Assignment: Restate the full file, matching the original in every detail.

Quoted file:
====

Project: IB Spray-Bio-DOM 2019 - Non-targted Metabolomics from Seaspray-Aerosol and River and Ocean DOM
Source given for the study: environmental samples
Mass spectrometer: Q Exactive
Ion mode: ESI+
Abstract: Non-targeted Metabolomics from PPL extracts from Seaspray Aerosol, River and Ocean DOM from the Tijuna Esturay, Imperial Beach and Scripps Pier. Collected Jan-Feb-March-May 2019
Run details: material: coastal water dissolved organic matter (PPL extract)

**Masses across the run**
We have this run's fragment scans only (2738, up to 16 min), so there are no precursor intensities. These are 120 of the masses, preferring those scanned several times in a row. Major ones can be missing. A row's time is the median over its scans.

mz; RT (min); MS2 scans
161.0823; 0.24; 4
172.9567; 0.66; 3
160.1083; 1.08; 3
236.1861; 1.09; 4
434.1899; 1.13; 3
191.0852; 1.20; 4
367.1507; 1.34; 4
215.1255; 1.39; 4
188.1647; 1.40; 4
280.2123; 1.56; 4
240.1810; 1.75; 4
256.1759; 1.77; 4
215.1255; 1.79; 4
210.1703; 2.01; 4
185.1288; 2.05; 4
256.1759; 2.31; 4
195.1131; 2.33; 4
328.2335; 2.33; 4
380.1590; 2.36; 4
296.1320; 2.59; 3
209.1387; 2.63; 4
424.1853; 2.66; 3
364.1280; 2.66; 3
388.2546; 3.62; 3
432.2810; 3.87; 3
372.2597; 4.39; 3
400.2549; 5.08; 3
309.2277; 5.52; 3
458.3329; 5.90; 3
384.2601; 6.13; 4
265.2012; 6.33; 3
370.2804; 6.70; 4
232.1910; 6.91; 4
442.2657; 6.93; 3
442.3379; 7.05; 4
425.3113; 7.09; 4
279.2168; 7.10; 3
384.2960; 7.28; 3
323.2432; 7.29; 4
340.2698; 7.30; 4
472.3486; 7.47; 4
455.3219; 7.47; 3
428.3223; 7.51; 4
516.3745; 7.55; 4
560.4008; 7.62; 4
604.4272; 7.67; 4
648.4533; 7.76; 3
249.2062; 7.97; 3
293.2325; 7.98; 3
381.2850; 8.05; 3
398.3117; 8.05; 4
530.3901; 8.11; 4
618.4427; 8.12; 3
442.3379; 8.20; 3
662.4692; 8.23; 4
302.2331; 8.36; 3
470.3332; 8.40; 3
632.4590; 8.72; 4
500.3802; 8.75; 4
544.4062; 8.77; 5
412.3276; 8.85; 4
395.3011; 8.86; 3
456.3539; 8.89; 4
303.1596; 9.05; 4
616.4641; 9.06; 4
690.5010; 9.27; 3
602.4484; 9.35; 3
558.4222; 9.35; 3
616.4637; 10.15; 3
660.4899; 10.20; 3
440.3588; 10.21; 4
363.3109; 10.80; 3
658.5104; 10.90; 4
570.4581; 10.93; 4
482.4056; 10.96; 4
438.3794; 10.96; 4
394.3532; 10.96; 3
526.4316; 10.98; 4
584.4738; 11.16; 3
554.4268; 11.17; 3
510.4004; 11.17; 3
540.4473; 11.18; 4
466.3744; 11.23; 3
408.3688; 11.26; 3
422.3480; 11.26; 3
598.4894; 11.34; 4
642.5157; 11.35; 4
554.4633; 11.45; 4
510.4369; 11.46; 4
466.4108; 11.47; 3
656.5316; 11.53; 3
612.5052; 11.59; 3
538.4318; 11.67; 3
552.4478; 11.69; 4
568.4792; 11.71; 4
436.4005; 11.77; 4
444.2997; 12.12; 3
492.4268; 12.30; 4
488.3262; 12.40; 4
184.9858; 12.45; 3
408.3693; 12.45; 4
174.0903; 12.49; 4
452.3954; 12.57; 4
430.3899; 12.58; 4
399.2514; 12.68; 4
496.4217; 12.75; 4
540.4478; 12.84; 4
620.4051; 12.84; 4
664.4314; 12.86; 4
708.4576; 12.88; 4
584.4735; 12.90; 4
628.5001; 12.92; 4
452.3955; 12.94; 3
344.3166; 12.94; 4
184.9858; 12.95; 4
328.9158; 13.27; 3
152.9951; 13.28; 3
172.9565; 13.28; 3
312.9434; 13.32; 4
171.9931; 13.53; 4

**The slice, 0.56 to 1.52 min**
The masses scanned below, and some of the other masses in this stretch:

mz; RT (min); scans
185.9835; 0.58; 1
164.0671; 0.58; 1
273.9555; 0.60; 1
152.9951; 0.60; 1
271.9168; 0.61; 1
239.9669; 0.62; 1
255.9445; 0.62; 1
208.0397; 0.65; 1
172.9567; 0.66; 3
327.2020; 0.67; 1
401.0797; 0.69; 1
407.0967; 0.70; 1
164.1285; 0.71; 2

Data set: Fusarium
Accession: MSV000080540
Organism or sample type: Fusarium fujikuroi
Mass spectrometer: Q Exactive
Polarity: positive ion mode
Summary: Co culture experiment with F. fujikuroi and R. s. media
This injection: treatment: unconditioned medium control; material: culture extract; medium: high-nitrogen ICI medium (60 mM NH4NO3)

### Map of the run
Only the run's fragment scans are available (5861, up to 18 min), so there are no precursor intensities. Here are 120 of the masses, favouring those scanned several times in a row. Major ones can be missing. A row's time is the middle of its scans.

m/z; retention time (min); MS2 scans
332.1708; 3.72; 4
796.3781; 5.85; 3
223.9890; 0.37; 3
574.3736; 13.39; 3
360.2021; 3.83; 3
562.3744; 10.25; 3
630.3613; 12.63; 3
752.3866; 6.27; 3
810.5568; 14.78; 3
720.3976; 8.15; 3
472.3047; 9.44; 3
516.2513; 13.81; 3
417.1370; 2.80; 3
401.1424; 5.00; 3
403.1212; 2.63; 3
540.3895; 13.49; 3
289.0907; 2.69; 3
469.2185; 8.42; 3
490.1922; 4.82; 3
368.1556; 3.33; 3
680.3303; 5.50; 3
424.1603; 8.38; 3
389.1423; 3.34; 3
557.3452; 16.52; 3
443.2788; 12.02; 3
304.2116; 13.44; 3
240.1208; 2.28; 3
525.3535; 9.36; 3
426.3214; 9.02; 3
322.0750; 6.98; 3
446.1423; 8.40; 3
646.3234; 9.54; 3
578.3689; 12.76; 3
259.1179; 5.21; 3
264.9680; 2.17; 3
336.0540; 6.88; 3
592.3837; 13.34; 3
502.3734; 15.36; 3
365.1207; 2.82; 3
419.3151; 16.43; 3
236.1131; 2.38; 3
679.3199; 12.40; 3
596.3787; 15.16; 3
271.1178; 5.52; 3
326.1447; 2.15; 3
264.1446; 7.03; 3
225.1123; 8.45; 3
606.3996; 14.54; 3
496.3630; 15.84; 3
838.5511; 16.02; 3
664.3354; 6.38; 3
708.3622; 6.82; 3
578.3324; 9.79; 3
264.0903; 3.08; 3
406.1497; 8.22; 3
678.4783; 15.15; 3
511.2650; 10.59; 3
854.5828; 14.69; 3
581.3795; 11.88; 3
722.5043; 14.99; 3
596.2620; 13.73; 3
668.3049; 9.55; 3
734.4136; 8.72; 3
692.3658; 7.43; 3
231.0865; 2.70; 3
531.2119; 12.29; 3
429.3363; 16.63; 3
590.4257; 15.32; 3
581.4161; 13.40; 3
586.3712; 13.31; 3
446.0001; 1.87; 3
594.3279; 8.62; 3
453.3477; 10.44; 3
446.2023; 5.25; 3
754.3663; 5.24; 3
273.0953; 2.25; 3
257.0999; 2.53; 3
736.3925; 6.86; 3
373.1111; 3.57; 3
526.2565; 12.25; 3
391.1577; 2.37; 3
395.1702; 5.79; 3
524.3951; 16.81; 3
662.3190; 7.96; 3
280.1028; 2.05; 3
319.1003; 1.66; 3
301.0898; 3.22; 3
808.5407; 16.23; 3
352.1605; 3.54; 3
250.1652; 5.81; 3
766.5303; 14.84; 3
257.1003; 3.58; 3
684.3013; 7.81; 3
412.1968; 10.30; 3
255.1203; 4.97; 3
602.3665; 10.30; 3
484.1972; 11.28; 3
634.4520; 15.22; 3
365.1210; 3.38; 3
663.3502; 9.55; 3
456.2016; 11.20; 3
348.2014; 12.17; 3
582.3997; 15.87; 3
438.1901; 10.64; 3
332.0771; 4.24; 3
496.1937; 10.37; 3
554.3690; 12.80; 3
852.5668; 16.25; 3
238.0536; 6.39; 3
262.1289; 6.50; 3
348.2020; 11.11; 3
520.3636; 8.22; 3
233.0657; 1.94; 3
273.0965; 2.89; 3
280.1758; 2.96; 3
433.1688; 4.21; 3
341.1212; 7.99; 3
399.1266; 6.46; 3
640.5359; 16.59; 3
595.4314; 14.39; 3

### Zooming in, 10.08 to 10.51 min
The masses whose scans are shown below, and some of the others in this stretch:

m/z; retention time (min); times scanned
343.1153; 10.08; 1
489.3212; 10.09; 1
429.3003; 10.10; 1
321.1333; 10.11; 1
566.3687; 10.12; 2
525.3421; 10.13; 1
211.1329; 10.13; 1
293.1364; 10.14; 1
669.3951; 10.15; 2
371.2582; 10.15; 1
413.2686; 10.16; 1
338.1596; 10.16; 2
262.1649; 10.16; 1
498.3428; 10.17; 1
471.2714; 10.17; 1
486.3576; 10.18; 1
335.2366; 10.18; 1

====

Project: IB Spray-Bio-DOM 2019 - Non-targted Metabolomics from Seaspray-Aerosol and River and Ocean DOM
Source given for the study: environmental samples
Mass spectrometer: Q Exactive
Ion mode: ESI+
Abstract: Non-targeted Metabolomics from PPL extracts from Seaspray Aerosol, River and Ocean DOM from the Tijuna Esturay, Imperial Beach and Scripps Pier. Collected Jan-Feb-March-May 2019
Run details: material: coastal water dissolved organic matter (PPL extract)

**Masses across the run**
We have this run's fragment scans only (2738, up to 16 min), so there are no precursor intensities. These are 120 of the masses, preferring those scanned several times in a row. Major ones can be missing. A row's time is the median over its scans.

mz; RT (min); MS2 scans
161.0823; 0.24; 4
172.9567; 0.66; 3
160.1083; 1.08; 3
236.1861; 1.09; 4
434.1899; 1.13; 3
191.0852; 1.20; 4
367.1507; 1.34; 4
215.1255; 1.39; 4
188.1647; 1.40; 4
280.2123; 1.56; 4
240.1810; 1.75; 4
256.1759; 1.77; 4
215.1255; 1.79; 4
210.1703; 2.01; 4
185.1288; 2.05; 4
256.1759; 2.31; 4
195.1131; 2.33; 4
328.2335; 2.33; 4
380.1590; 2.36; 4
296.1320; 2.59; 3
209.1387; 2.63; 4
424.1853; 2.66; 3
364.1280; 2.66; 3
388.2546; 3.62; 3
432.2810; 3.87; 3
372.2597; 4.39; 3
400.2549; 5.08; 3
309.2277; 5.52; 3
458.3329; 5.90; 3
384.2601; 6.13; 4
265.2012; 6.33; 3
370.2804; 6.70; 4
232.1910; 6.91; 4
442.2657; 6.93; 3
442.3379; 7.05; 4
425.3113; 7.09; 4
279.2168; 7.10; 3
384.2960; 7.28; 3
323.2432; 7.29; 4
340.2698; 7.30; 4
472.3486; 7.47; 4
455.3219; 7.47; 3
428.3223; 7.51; 4
516.3745; 7.55; 4
560.4008; 7.62; 4
604.4272; 7.67; 4
648.4533; 7.76; 3
249.2062; 7.97; 3
293.2325; 7.98; 3
381.2850; 8.05; 3
398.3117; 8.05; 4
530.3901; 8.11; 4
618.4427; 8.12; 3
442.3379; 8.20; 3
662.4692; 8.23; 4
302.2331; 8.36; 3
470.3332; 8.40; 3
632.4590; 8.72; 4
500.3802; 8.75; 4
544.4062; 8.77; 5
412.3276; 8.85; 4
395.3011; 8.86; 3
456.3539; 8.89; 4
303.1596; 9.05; 4
616.4641; 9.06; 4
690.5010; 9.27; 3
602.4484; 9.35; 3
558.4222; 9.35; 3
616.4637; 10.15; 3
660.4899; 10.20; 3
440.3588; 10.21; 4
363.3109; 10.80; 3
658.5104; 10.90; 4
570.4581; 10.93; 4
482.4056; 10.96; 4
438.3794; 10.96; 4
394.3532; 10.96; 3
526.4316; 10.98; 4
584.4738; 11.16; 3
554.4268; 11.17; 3
510.4004; 11.17; 3
540.4473; 11.18; 4
466.3744; 11.23; 3
408.3688; 11.26; 3
422.3480; 11.26; 3
598.4894; 11.34; 4
642.5157; 11.35; 4
554.4633; 11.45; 4
510.4369; 11.46; 4
466.4108; 11.47; 3
656.5316; 11.53; 3
612.5052; 11.59; 3
538.4318; 11.67; 3
552.4478; 11.69; 4
568.4792; 11.71; 4
436.4005; 11.77; 4
444.2997; 12.12; 3
492.4268; 12.30; 4
488.3262; 12.40; 4
184.9858; 12.45; 3
408.3693; 12.45; 4
174.0903; 12.49; 4
452.3954; 12.57; 4
430.3899; 12.58; 4
399.2514; 12.68; 4
496.4217; 12.75; 4
540.4478; 12.84; 4
620.4051; 12.84; 4
664.4314; 12.86; 4
708.4576; 12.88; 4
584.4735; 12.90; 4
628.5001; 12.92; 4
452.3955; 12.94; 3
344.3166; 12.94; 4
184.9858; 12.95; 4
328.9158; 13.27; 3
152.9951; 13.28; 3
172.9565; 13.28; 3
312.9434; 13.32; 4
171.9931; 13.53; 4

**The slice, 0.56 to 1.52 min**
The masses scanned below, and some of the other masses in this stretch:

mz; RT (min); scans
185.9835; 0.58; 1
164.0671; 0.58; 1
273.9555; 0.60; 1
152.9951; 0.60; 1
271.9168; 0.61; 1
239.9669; 0.62; 1
255.9445; 0.62; 1
208.0397; 0.65; 1
172.9567; 0.66; 3
327.2020; 0.67; 1
401.0797; 0.69; 1
407.0967; 0.70; 1
164.1285; 0.71; 2

Data set: Fusarium
Accession: MSV000080540
Organism or sample type: Fusarium fujikuroi
Mass spectrometer: Q Exactive
Polarity: positive ion mode
Summary: Co culture experiment with F. fujikuroi and R. s. media
This injection: treatment: unconditioned medium control; material: culture extract; medium: high-nitrogen ICI medium (60 mM NH4NO3)

### Map of the run
Only the run's fragment scans are available (5861, up to 18 min), so there are no precursor intensities. Here are 120 of the masses, favouring those scanned several times in a row. Major ones can be missing. A row's time is the middle of its scans.

m/z; retention time (min); MS2 scans
332.1708; 3.72; 4
796.3781; 5.85; 3
223.9890; 0.37; 3
574.3736; 13.39; 3
360.2021; 3.83; 3
562.3744; 10.25; 3
630.3613; 12.63; 3
752.3866; 6.27; 3
810.5568; 14.78; 3
720.3976; 8.15; 3
472.3047; 9.44; 3
516.2513; 13.81; 3
417.1370; 2.80; 3
401.1424; 5.00; 3
403.1212; 2.63; 3
540.3895; 13.49; 3
289.0907; 2.69; 3
469.2185; 8.42; 3
490.1922; 4.82; 3
368.1556; 3.33; 3
680.3303; 5.50; 3
424.1603; 8.38; 3
389.1423; 3.34; 3
557.3452; 16.52; 3
443.2788; 12.02; 3
304.2116; 13.44; 3
240.1208; 2.28; 3
525.3535; 9.36; 3
426.3214; 9.02; 3
322.0750; 6.98; 3
446.1423; 8.40; 3
646.3234; 9.54; 3
578.3689; 12.76; 3
259.1179; 5.21; 3
264.9680; 2.17; 3
336.0540; 6.88; 3
592.3837; 13.34; 3
502.3734; 15.36; 3
365.1207; 2.82; 3
419.3151; 16.43; 3
236.1131; 2.38; 3
679.3199; 12.40; 3
596.3787; 15.16; 3
271.1178; 5.52; 3
326.1447; 2.15; 3
264.1446; 7.03; 3
225.1123; 8.45; 3
606.3996; 14.54; 3
496.3630; 15.84; 3
838.5511; 16.02; 3
664.3354; 6.38; 3
708.3622; 6.82; 3
578.3324; 9.79; 3
264.0903; 3.08; 3
406.1497; 8.22; 3
678.4783; 15.15; 3
511.2650; 10.59; 3
854.5828; 14.69; 3
581.3795; 11.88; 3
722.5043; 14.99; 3
596.2620; 13.73; 3
668.3049; 9.55; 3
734.4136; 8.72; 3
692.3658; 7.43; 3
231.0865; 2.70; 3
531.2119; 12.29; 3
429.3363; 16.63; 3
590.4257; 15.32; 3
581.4161; 13.40; 3
586.3712; 13.31; 3
446.0001; 1.87; 3
594.3279; 8.62; 3
453.3477; 10.44; 3
446.2023; 5.25; 3
754.3663; 5.24; 3
273.0953; 2.25; 3
257.0999; 2.53; 3
736.3925; 6.86; 3
373.1111; 3.57; 3
526.2565; 12.25; 3
391.1577; 2.37; 3
395.1702; 5.79; 3
524.3951; 16.81; 3
662.3190; 7.96; 3
280.1028; 2.05; 3
319.1003; 1.66; 3
301.0898; 3.22; 3
808.5407; 16.23; 3
352.1605; 3.54; 3
250.1652; 5.81; 3
766.5303; 14.84; 3
257.1003; 3.58; 3
684.3013; 7.81; 3
412.1968; 10.30; 3
255.1203; 4.97; 3
602.3665; 10.30; 3
484.1972; 11.28; 3
634.4520; 15.22; 3
365.1210; 3.38; 3
663.3502; 9.55; 3
456.2016; 11.20; 3
348.2014; 12.17; 3
582.3997; 15.87; 3
438.1901; 10.64; 3
332.0771; 4.24; 3
496.1937; 10.37; 3
554.3690; 12.80; 3
852.5668; 16.25; 3
238.0536; 6.39; 3
262.1289; 6.50; 3
348.2020; 11.11; 3
520.3636; 8.22; 3
233.0657; 1.94; 3
273.0965; 2.89; 3
280.1758; 2.96; 3
433.1688; 4.21; 3
341.1212; 7.99; 3
399.1266; 6.46; 3
640.5359; 16.59; 3
595.4314; 14.39; 3

### Zooming in, 10.08 to 10.51 min
The masses whose scans are shown below, and some of the others in this stretch:

m/z; retention time (min); times scanned
343.1153; 10.08; 1
489.3212; 10.09; 1
429.3003; 10.10; 1
321.1333; 10.11; 1
566.3687; 10.12; 2
525.3421; 10.13; 1
211.1329; 10.13; 1
293.1364; 10.14; 1
669.3951; 10.15; 2
371.2582; 10.15; 1
413.2686; 10.16; 1
338.1596; 10.16; 2
262.1649; 10.16; 1
498.3428; 10.17; 1
471.2714; 10.17; 1
486.3576; 10.18; 1
335.2366; 10.18; 1